Showing posts from October, 2019

Arthur Hardy makes major Carnival donation

Arthur Hardy, a premiere authority on Mardi Gras in New Orleans, has donated to Tulane University Special Collections (TUSC) Carnival ball invitations and programs for more than eighty krewes. Ranging from Achaeans to Zeus, the donation is a major addition to TUSC's Carnival collection. Tulane University Special Collections preserves one of the world’s largest Carnival collections with materials documenting more than 300 krewes. “Arthur’s donation is a tremendous help in making our collection more complete,” said Leon Miller, curator of the Louisiana Research Collection. “In particular, the donation’s focus on smaller krewes,  neighborhood krewes, and krewes that were only briefly in existence will be invaluable in helping scholars extend Carnival research to broad facets of New Orleans society and culture.” Included in Hardy’s donation are programs and invitations from fifteen LGBTQ krewes. “Materials from these krewes are becoming increasingly difficult to obtain,” said Har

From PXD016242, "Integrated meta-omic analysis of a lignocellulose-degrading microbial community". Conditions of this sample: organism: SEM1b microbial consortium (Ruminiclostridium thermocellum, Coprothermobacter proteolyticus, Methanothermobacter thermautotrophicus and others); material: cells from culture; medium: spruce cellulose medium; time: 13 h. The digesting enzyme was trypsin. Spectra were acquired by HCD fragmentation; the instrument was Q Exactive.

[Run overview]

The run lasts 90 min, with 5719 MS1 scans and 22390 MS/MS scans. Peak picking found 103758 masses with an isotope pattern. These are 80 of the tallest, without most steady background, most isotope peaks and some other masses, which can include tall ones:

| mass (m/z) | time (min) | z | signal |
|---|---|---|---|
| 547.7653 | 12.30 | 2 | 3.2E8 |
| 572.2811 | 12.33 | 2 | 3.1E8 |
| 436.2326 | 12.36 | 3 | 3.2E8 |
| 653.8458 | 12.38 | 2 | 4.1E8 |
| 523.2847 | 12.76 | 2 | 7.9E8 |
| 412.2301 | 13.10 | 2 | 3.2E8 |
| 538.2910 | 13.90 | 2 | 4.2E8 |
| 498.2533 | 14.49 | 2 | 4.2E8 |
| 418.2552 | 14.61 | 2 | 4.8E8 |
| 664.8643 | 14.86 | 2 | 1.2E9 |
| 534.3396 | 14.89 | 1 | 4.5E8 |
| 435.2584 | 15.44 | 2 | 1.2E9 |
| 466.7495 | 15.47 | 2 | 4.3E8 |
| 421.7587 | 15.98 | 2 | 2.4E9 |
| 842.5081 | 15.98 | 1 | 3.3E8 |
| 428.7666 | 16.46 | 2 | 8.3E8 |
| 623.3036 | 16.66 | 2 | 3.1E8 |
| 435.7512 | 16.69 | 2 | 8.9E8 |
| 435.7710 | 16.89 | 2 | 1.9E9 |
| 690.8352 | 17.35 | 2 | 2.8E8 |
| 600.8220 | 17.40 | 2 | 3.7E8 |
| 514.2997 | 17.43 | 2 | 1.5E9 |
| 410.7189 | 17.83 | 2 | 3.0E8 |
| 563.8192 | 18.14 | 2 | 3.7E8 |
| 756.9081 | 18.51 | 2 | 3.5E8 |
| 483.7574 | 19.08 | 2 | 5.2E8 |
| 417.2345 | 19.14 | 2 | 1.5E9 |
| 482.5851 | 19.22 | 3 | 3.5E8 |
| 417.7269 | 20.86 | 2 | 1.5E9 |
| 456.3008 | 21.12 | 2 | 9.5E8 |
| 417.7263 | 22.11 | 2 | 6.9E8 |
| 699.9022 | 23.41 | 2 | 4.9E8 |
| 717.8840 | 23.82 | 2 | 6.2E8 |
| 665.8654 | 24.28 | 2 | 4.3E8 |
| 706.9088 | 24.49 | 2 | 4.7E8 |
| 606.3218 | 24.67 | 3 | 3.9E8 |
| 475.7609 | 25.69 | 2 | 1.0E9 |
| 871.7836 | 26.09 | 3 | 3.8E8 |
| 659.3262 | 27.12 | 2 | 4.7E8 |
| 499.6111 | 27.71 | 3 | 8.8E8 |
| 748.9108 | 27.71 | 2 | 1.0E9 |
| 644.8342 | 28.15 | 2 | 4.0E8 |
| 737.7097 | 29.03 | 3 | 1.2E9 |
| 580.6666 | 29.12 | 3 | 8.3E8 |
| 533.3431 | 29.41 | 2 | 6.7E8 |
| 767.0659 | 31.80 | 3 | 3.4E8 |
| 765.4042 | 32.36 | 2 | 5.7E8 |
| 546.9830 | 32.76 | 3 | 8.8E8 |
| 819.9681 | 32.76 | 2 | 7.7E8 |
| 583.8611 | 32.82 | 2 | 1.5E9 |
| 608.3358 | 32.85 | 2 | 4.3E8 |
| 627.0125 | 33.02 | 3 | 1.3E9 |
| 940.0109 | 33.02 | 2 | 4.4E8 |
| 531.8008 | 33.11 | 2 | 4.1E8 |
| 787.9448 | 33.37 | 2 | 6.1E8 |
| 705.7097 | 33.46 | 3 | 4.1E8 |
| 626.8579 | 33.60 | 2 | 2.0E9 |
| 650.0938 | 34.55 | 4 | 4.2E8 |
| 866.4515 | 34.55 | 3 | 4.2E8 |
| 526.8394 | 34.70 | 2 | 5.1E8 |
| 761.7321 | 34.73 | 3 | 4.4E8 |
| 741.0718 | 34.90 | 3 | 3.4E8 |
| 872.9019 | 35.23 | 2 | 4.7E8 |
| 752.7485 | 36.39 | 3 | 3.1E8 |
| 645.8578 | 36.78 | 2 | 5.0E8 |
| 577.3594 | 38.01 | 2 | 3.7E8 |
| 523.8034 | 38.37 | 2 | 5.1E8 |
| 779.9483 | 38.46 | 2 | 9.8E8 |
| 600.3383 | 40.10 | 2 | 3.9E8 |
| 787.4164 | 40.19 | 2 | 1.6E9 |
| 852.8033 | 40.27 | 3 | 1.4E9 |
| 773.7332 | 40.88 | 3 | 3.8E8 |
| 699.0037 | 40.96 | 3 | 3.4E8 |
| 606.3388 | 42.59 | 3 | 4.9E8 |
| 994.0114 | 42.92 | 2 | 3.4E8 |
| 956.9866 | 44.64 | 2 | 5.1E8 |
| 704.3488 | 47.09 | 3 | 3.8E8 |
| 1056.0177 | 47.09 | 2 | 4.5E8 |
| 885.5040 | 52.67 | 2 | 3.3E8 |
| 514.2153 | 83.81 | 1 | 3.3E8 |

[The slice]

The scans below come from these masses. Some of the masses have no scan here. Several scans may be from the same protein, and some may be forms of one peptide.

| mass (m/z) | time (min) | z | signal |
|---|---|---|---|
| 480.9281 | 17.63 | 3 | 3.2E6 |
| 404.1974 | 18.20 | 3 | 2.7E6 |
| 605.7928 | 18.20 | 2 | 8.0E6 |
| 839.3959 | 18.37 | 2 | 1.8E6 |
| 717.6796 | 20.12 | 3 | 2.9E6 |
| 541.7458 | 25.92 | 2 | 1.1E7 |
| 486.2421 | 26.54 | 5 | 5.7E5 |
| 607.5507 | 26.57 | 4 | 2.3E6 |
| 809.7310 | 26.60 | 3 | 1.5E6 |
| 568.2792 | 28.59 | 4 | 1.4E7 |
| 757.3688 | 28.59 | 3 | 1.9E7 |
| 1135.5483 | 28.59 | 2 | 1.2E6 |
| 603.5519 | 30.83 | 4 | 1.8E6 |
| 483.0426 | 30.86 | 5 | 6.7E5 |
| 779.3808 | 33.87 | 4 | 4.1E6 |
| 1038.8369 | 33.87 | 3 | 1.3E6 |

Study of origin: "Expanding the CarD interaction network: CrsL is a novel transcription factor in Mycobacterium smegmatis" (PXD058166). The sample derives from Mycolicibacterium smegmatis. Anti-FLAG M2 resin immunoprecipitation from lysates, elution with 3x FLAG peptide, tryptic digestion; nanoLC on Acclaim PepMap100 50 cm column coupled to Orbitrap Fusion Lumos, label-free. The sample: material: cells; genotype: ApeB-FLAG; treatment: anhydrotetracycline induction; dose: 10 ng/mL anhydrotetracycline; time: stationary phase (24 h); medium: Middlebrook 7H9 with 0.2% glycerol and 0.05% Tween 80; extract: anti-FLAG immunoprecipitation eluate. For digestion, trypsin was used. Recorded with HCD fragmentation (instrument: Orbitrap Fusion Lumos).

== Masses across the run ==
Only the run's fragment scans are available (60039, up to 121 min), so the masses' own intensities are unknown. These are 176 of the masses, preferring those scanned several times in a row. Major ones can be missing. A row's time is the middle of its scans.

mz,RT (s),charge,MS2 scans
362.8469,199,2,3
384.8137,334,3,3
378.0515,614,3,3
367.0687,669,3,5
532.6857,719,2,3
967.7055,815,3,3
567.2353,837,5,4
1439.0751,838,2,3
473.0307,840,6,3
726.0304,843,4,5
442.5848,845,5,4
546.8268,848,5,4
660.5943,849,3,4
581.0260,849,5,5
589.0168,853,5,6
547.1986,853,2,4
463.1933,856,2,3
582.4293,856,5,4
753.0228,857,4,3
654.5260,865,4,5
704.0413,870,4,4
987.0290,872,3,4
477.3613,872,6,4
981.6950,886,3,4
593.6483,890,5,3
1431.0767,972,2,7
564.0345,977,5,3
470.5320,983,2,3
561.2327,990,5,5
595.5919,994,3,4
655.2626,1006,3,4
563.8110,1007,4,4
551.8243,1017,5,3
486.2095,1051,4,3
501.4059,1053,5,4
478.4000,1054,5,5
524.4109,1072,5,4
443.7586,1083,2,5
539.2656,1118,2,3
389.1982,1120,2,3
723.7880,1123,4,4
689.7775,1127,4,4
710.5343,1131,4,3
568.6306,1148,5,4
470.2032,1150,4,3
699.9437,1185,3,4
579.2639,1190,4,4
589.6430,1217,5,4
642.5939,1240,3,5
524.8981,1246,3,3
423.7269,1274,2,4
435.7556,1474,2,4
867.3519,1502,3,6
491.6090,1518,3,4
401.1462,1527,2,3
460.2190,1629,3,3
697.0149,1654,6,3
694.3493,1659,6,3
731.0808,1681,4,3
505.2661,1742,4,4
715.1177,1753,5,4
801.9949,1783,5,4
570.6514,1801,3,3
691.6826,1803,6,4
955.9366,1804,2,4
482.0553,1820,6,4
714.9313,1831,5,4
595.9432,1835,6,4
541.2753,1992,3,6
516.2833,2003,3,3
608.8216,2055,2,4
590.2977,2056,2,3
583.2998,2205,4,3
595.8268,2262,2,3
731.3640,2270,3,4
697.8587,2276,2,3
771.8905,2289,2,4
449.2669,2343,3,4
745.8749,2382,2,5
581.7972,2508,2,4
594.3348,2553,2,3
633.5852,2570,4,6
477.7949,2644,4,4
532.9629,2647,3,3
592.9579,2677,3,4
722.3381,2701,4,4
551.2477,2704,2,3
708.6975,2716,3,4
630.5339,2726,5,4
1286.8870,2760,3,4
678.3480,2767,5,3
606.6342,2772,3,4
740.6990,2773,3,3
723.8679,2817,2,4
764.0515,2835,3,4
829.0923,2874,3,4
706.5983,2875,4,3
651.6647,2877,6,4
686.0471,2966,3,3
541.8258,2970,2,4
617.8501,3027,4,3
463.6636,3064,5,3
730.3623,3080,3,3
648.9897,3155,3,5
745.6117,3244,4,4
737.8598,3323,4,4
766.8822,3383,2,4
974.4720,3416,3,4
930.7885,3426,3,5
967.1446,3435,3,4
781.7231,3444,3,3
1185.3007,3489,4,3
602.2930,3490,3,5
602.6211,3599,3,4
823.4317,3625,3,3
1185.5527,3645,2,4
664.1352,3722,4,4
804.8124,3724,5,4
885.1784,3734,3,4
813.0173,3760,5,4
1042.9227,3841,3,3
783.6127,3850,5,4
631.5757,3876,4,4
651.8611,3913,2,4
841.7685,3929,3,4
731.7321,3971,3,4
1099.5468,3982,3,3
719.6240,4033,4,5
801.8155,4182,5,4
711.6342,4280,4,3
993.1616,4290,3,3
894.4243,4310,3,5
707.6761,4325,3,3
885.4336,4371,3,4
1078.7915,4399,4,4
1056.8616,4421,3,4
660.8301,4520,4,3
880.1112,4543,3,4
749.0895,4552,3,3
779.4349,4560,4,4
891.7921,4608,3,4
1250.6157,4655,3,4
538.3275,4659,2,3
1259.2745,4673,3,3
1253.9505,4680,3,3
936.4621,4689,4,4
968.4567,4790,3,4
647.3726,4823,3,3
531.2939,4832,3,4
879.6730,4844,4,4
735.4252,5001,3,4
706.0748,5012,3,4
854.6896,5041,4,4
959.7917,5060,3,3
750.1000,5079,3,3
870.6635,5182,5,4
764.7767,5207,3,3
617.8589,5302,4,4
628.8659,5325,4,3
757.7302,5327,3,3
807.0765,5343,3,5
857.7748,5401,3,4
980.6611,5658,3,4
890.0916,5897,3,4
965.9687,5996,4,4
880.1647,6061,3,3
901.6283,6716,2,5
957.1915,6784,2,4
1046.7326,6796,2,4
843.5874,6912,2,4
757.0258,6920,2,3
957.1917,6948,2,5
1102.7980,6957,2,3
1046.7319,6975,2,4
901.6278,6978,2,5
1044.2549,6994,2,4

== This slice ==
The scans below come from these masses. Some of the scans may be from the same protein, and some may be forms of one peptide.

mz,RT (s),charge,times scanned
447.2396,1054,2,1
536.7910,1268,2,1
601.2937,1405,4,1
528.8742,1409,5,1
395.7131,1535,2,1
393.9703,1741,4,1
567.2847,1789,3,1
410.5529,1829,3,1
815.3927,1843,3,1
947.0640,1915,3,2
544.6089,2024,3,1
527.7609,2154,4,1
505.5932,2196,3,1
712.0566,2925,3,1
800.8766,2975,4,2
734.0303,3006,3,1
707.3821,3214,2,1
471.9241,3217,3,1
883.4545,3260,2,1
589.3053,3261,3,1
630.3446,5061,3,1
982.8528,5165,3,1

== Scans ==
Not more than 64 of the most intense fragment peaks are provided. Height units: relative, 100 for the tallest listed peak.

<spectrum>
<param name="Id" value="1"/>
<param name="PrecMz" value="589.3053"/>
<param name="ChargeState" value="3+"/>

Murder, vengeful ghosts, and strange visions at the bottoms of cups of tea....

In honor of the 150th anniversary of Lafcadio Hearn’s arrival in the United States, Special Collections is hosting a screening of “Kwaidan,” the critically acclaimed horror film directed by Masaki Kobayashi based on four of Lafcadio Hearn’s ghost stories. Special Collections will also have on display books from its Hearn collection, and free pizza! October 25 from 6:30 to 10:00 p.m. in Jones Hall, Room 102.

Josephine Newcomb Online!

On October 11, 1886, Josephine Louise Newcomb wrote to the Administrators of the Tulane Educational Fund donating $100,000 for use in establishing the H. Sophie Newcomb Memorial College. In celebration of this day, 133 years ago, Susan Tucker and Beth Willinger, editors, are launching a website to recognize the importance of Josephine Louise Newcomb’s letter writing and contribution to women’s higher education. The Letters of Josephine Louise Newcomb The website provides direct access to more than 130 of her letters (transcribed here for the first time) and indirect access to 350 more, thus encouraging others to interpret her life and contributions more fully and with greater fidelity to her own vision. Many of the letters are from the Louisiana Research Collection’s McConnell family papers (LaRC1156) and Schmidt Family Papers (LaRC-207). Happy Reading!